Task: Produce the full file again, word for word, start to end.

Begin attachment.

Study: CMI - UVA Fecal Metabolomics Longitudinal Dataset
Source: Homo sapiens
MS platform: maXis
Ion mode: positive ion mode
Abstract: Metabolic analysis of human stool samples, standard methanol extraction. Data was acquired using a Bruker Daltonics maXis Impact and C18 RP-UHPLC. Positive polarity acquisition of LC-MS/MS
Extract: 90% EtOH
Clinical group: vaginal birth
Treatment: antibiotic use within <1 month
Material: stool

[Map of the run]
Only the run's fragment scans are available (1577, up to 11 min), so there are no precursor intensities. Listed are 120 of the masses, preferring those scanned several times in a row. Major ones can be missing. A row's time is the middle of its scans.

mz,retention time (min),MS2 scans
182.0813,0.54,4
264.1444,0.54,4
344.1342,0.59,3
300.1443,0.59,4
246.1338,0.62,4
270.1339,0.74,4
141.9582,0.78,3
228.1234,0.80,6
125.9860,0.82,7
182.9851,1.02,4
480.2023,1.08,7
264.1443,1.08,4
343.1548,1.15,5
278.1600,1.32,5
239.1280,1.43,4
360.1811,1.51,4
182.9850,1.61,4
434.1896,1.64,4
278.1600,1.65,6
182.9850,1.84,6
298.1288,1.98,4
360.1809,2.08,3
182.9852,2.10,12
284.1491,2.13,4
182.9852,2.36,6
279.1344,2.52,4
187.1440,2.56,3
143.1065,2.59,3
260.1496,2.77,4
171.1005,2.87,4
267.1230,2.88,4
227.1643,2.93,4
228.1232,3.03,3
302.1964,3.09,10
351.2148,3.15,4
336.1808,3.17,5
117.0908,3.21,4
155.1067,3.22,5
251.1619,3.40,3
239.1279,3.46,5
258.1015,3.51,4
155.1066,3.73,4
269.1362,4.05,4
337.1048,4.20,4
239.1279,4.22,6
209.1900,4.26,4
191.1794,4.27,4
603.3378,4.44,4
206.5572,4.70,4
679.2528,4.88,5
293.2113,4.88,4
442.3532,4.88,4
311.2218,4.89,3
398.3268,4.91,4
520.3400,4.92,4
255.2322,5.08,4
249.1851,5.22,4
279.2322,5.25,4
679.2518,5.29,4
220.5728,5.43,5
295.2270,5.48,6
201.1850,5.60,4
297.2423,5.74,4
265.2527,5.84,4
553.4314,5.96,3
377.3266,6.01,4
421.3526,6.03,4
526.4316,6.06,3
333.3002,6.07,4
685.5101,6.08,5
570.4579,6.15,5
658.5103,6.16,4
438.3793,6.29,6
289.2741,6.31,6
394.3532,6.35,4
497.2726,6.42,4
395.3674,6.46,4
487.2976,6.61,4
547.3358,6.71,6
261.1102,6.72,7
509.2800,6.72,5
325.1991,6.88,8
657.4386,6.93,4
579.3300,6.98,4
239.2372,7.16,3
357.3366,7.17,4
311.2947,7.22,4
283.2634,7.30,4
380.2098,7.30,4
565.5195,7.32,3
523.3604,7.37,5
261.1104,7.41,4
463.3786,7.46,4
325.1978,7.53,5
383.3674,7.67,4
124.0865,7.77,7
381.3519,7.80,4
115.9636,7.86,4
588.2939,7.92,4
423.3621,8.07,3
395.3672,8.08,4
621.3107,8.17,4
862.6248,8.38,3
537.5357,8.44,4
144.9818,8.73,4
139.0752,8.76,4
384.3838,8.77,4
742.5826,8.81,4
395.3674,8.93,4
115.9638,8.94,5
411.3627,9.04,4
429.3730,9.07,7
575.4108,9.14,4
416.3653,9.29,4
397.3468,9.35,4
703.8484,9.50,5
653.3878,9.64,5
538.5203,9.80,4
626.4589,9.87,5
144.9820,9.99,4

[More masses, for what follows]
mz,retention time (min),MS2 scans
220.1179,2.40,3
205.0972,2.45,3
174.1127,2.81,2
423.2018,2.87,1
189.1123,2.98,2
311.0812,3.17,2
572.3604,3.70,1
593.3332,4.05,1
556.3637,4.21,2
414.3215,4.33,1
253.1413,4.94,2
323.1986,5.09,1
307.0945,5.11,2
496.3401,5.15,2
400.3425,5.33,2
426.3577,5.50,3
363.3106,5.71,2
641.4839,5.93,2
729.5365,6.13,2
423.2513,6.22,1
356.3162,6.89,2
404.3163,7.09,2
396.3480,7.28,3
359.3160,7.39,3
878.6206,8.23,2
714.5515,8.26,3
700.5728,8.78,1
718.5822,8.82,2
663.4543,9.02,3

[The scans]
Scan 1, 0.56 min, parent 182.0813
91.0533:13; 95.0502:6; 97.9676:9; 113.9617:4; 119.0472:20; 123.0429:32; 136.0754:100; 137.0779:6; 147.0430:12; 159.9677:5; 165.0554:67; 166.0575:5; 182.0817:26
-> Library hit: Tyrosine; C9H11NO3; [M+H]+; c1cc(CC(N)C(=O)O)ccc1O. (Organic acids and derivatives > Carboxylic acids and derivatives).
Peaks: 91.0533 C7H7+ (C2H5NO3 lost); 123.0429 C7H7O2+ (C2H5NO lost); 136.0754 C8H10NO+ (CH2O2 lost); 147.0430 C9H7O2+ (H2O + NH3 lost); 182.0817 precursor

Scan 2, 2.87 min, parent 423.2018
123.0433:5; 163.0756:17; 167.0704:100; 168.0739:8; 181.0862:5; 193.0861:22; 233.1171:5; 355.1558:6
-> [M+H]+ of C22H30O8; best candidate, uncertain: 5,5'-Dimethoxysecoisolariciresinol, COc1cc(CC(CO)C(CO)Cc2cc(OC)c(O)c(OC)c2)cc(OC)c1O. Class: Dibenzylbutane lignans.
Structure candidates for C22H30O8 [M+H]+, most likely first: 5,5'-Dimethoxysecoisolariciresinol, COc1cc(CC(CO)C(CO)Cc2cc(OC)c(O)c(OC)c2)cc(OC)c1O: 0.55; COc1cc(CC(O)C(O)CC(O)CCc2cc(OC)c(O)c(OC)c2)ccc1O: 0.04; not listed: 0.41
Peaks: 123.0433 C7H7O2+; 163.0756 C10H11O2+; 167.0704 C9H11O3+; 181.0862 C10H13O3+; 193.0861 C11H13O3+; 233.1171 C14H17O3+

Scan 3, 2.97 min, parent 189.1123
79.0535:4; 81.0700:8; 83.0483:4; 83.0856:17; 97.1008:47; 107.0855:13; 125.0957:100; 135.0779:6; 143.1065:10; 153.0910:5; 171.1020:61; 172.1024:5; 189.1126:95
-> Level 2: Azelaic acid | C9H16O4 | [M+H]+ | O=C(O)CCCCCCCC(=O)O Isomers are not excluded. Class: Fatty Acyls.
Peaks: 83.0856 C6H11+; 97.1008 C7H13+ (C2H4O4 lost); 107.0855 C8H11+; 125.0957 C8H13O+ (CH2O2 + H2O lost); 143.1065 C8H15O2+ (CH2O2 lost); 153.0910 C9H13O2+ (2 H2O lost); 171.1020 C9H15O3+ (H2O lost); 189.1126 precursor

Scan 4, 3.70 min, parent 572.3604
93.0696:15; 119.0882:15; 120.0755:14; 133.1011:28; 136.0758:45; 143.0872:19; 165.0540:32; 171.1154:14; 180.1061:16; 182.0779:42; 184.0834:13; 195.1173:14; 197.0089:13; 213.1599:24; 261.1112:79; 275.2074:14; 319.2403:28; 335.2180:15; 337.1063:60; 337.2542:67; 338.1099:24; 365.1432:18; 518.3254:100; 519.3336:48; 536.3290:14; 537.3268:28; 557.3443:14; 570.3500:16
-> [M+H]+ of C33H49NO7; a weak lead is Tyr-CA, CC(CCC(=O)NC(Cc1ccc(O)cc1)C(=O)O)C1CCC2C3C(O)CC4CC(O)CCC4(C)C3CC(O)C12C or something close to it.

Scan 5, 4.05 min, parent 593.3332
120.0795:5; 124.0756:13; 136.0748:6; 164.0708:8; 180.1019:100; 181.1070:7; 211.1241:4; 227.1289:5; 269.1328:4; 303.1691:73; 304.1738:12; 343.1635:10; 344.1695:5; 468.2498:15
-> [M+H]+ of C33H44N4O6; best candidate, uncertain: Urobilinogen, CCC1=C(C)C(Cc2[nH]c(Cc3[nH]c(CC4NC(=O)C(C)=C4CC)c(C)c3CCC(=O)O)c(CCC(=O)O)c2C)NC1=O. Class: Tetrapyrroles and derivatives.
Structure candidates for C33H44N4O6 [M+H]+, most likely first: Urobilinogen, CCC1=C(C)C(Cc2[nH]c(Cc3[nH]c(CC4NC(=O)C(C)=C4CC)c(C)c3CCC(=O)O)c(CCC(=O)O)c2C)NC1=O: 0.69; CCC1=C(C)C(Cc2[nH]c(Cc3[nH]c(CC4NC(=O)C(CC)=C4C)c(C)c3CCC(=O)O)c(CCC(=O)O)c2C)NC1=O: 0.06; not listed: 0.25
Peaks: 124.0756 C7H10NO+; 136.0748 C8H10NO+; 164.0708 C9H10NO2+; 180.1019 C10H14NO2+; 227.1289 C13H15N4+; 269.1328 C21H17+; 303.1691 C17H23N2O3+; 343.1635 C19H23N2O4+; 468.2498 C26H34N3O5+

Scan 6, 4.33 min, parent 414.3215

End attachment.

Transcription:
Study: CMI - UVA Fecal Metabolomics Longitudinal Dataset
Source: Homo sapiens
MS platform: maXis
Ion mode: positive ion mode
Abstract: Metabolic analysis of human stool samples, standard methanol extraction. Data was acquired using a Bruker Daltonics maXis Impact and C18 RP-UHPLC. Positive polarity acquisition of LC-MS/MS
Extract: 90% EtOH
Clinical group: vaginal birth
Treatment: antibiotic use within <1 month
Material: stool

[Map of the run]
Only the run's fragment scans are available (1577, up to 11 min), so there are no precursor intensities. Listed are 120 of the masses, preferring those scanned several times in a row. Major ones can be missing. A row's time is the middle of its scans.

mz,retention time (min),MS2 scans
182.0813,0.54,4
264.1444,0.54,4
344.1342,0.59,3
300.1443,0.59,4
246.1338,0.62,4
270.1339,0.74,4
141.9582,0.78,3
228.1234,0.80,6
125.9860,0.82,7
182.9851,1.02,4
480.2023,1.08,7
264.1443,1.08,4
343.1548,1.15,5
278.1600,1.32,5
239.1280,1.43,4
360.1811,1.51,4
182.9850,1.61,4
434.1896,1.64,4
278.1600,1.65,6
182.9850,1.84,6
298.1288,1.98,4
360.1809,2.08,3
182.9852,2.10,12
284.1491,2.13,4
182.9852,2.36,6
279.1344,2.52,4
187.1440,2.56,3
143.1065,2.59,3
260.1496,2.77,4
171.1005,2.87,4
267.1230,2.88,4
227.1643,2.93,4
228.1232,3.03,3
302.1964,3.09,10
351.2148,3.15,4
336.1808,3.17,5
117.0908,3.21,4
155.1067,3.22,5
251.1619,3.40,3
239.1279,3.46,5
258.1015,3.51,4
155.1066,3.73,4
269.1362,4.05,4
337.1048,4.20,4
239.1279,4.22,6
209.1900,4.26,4
191.1794,4.27,4
603.3378,4.44,4
206.5572,4.70,4
679.2528,4.88,5
293.2113,4.88,4
442.3532,4.88,4
311.2218,4.89,3
398.3268,4.91,4
520.3400,4.92,4
255.2322,5.08,4
249.1851,5.22,4
279.2322,5.25,4
679.2518,5.29,4
220.5728,5.43,5
295.2270,5.48,6
201.1850,5.60,4
297.2423,5.74,4
265.2527,5.84,4
553.4314,5.96,3
377.3266,6.01,4
421.3526,6.03,4
526.4316,6.06,3
333.3002,6.07,4
685.5101,6.08,5
570.4579,6.15,5
658.5103,6.16,4
438.3793,6.29,6
289.2741,6.31,6
394.3532,6.35,4
497.2726,6.42,4
395.3674,6.46,4
487.2976,6.61,4
547.3358,6.71,6
261.1102,6.72,7
509.2800,6.72,5
325.1991,6.88,8
657.4386,6.93,4
579.3300,6.98,4
239.2372,7.16,3
357.3366,7.17,4
311.2947,7.22,4
283.2634,7.30,4
380.2098,7.30,4
565.5195,7.32,3
523.3604,7.37,5
261.1104,7.41,4
463.3786,7.46,4
325.1978,7.53,5
383.3674,7.67,4
124.0865,7.77,7
381.3519,7.80,4
115.9636,7.86,4
588.2939,7.92,4
423.3621,8.07,3
395.3672,8.08,4
621.3107,8.17,4
862.6248,8.38,3
537.5357,8.44,4
144.9818,8.73,4
139.0752,8.76,4
384.3838,8.77,4
742.5826,8.81,4
395.3674,8.93,4
115.9638,8.94,5
411.3627,9.04,4
429.3730,9.07,7
575.4108,9.14,4
416.3653,9.29,4
397.3468,9.35,4
703.8484,9.50,5
653.3878,9.64,5
538.5203,9.80,4
626.4589,9.87,5
144.9820,9.99,4

[More masses, for what follows]
mz,retention time (min),MS2 scans
220.1179,2.40,3
205.0972,2.45,3
174.1127,2.81,2
423.2018,2.87,1
189.1123,2.98,2
311.0812,3.17,2
572.3604,3.70,1
593.3332,4.05,1
556.3637,4.21,2
414.3215,4.33,1
253.1413,4.94,2
323.1986,5.09,1
307.0945,5.11,2
496.3401,5.15,2
400.3425,5.33,2
426.3577,5.50,3
363.3106,5.71,2
641.4839,5.93,2
729.5365,6.13,2
423.2513,6.22,1
356.3162,6.89,2
404.3163,7.09,2
396.3480,7.28,3
359.3160,7.39,3
878.6206,8.23,2
714.5515,8.26,3
700.5728,8.78,1
718.5822,8.82,2
663.4543,9.02,3

[The scans]
Scan 1, 0.56 min, parent 182.0813
91.0533:13; 95.0502:6; 97.9676:9; 113.9617:4; 119.0472:20; 123.0429:32; 136.0754:100; 137.0779:6; 147.0430:12; 159.9677:5; 165.0554:67; 166.0575:5; 182.0817:26
-> Library hit: Tyrosine; C9H11NO3; [M+H]+; c1cc(CC(N)C(=O)O)ccc1O. (Organic acids and derivatives > Carboxylic acids and derivatives).
Peaks: 91.0533 C7H7+ (C2H5NO3 lost); 123.0429 C7H7O2+ (C2H5NO lost); 136.0754 C8H10NO+ (CH2O2 lost); 147.0430 C9H7O2+ (H2O + NH3 lost); 182.0817 precursor

Scan 2, 2.87 min, parent 423.2018
123.0433:5; 163.0756:17; 167.0704:100; 168.0739:8; 181.0862:5; 193.0861:22; 233.1171:5; 355.1558:6
-> [M+H]+ of C22H30O8; best candidate, uncertain: 5,5'-Dimethoxysecoisolariciresinol, COc1cc(CC(CO)C(CO)Cc2cc(OC)c(O)c(OC)c2)cc(OC)c1O. Class: Dibenzylbutane lignans.
Structure candidates for C22H30O8 [M+H]+, most likely first: 5,5'-Dimethoxysecoisolariciresinol, COc1cc(CC(CO)C(CO)Cc2cc(OC)c(O)c(OC)c2)cc(OC)c1O: 0.55; COc1cc(CC(O)C(O)CC(O)CCc2cc(OC)c(O)c(OC)c2)ccc1O: 0.04; not listed: 0.41
Peaks: 123.0433 C7H7O2+; 163.0756 C10H11O2+; 167.0704 C9H11O3+; 181.0862 C10H13O3+; 193.0861 C11H13O3+; 233.1171 C14H17O3+

Scan 3, 2.97 min, parent 189.1123
79.0535:4; 81.0700:8; 83.0483:4; 83.0856:17; 97.1008:47; 107.0855:13; 125.0957:100; 135.0779:6; 143.1065:10; 153.0910:5; 171.1020:61; 172.1024:5; 189.1126:95
-> Level 2: Azelaic acid | C9H16O4 | [M+H]+ | O=C(O)CCCCCCCC(=O)O Isomers are not excluded. Class: Fatty Acyls.
Peaks: 83.0856 C6H11+; 97.1008 C7H13+ (C2H4O4 lost); 107.0855 C8H11+; 125.0957 C8H13O+ (CH2O2 + H2O lost); 143.1065 C8H15O2+ (CH2O2 lost); 153.0910 C9H13O2+ (2 H2O lost); 171.1020 C9H15O3+ (H2O lost); 189.1126 precursor

Scan 4, 3.70 min, parent 572.3604
93.0696:15; 119.0882:15; 120.0755:14; 133.1011:28; 136.0758:45; 143.0872:19; 165.0540:32; 171.1154:14; 180.1061:16; 182.0779:42; 184.0834:13; 195.1173:14; 197.0089:13; 213.1599:24; 261.1112:79; 275.2074:14; 319.2403:28; 335.2180:15; 337.1063:60; 337.2542:67; 338.1099:24; 365.1432:18; 518.3254:100; 519.3336:48; 536.3290:14; 537.3268:28; 557.3443:14; 570.3500:16
-> [M+H]+ of C33H49NO7; a weak lead is Tyr-CA, CC(CCC(=O)NC(Cc1ccc(O)cc1)C(=O)O)C1CCC2C3C(O)CC4CC(O)CCC4(C)C3CC(O)C12C or something close to it.

Scan 5, 4.05 min, parent 593.3332
120.0795:5; 124.0756:13; 136.0748:6; 164.0708:8; 180.1019:100; 181.1070:7; 211.1241:4; 227.1289:5; 269.1328:4; 303.1691:73; 304.1738:12; 343.1635:10; 344.1695:5; 468.2498:15
-> [M+H]+ of C33H44N4O6; best candidate, uncertain: Urobilinogen, CCC1=C(C)C(Cc2[nH]c(Cc3[nH]c(CC4NC(=O)C(C)=C4CC)c(C)c3CCC(=O)O)c(CCC(=O)O)c2C)NC1=O. Class: Tetrapyrroles and derivatives.
Structure candidates for C33H44N4O6 [M+H]+, most likely first: Urobilinogen, CCC1=C(C)C(Cc2[nH]c(Cc3[nH]c(CC4NC(=O)C(C)=C4CC)c(C)c3CCC(=O)O)c(CCC(=O)O)c2C)NC1=O: 0.69; CCC1=C(C)C(Cc2[nH]c(Cc3[nH]c(CC4NC(=O)C(CC)=C4C)c(C)c3CCC(=O)O)c(CCC(=O)O)c2C)NC1=O: 0.06; not listed: 0.25
Peaks: 124.0756 C7H10NO+; 136.0748 C8H10NO+; 164.0708 C9H10NO2+; 180.1019 C10H14NO2+; 227.1289 C13H15N4+; 269.1328 C21H17+; 303.1691 C17H23N2O3+; 343.1635 C19H23N2O4+; 468.2498 C26H34N3O5+

Scan 6, 4.33 min, parent 414.3215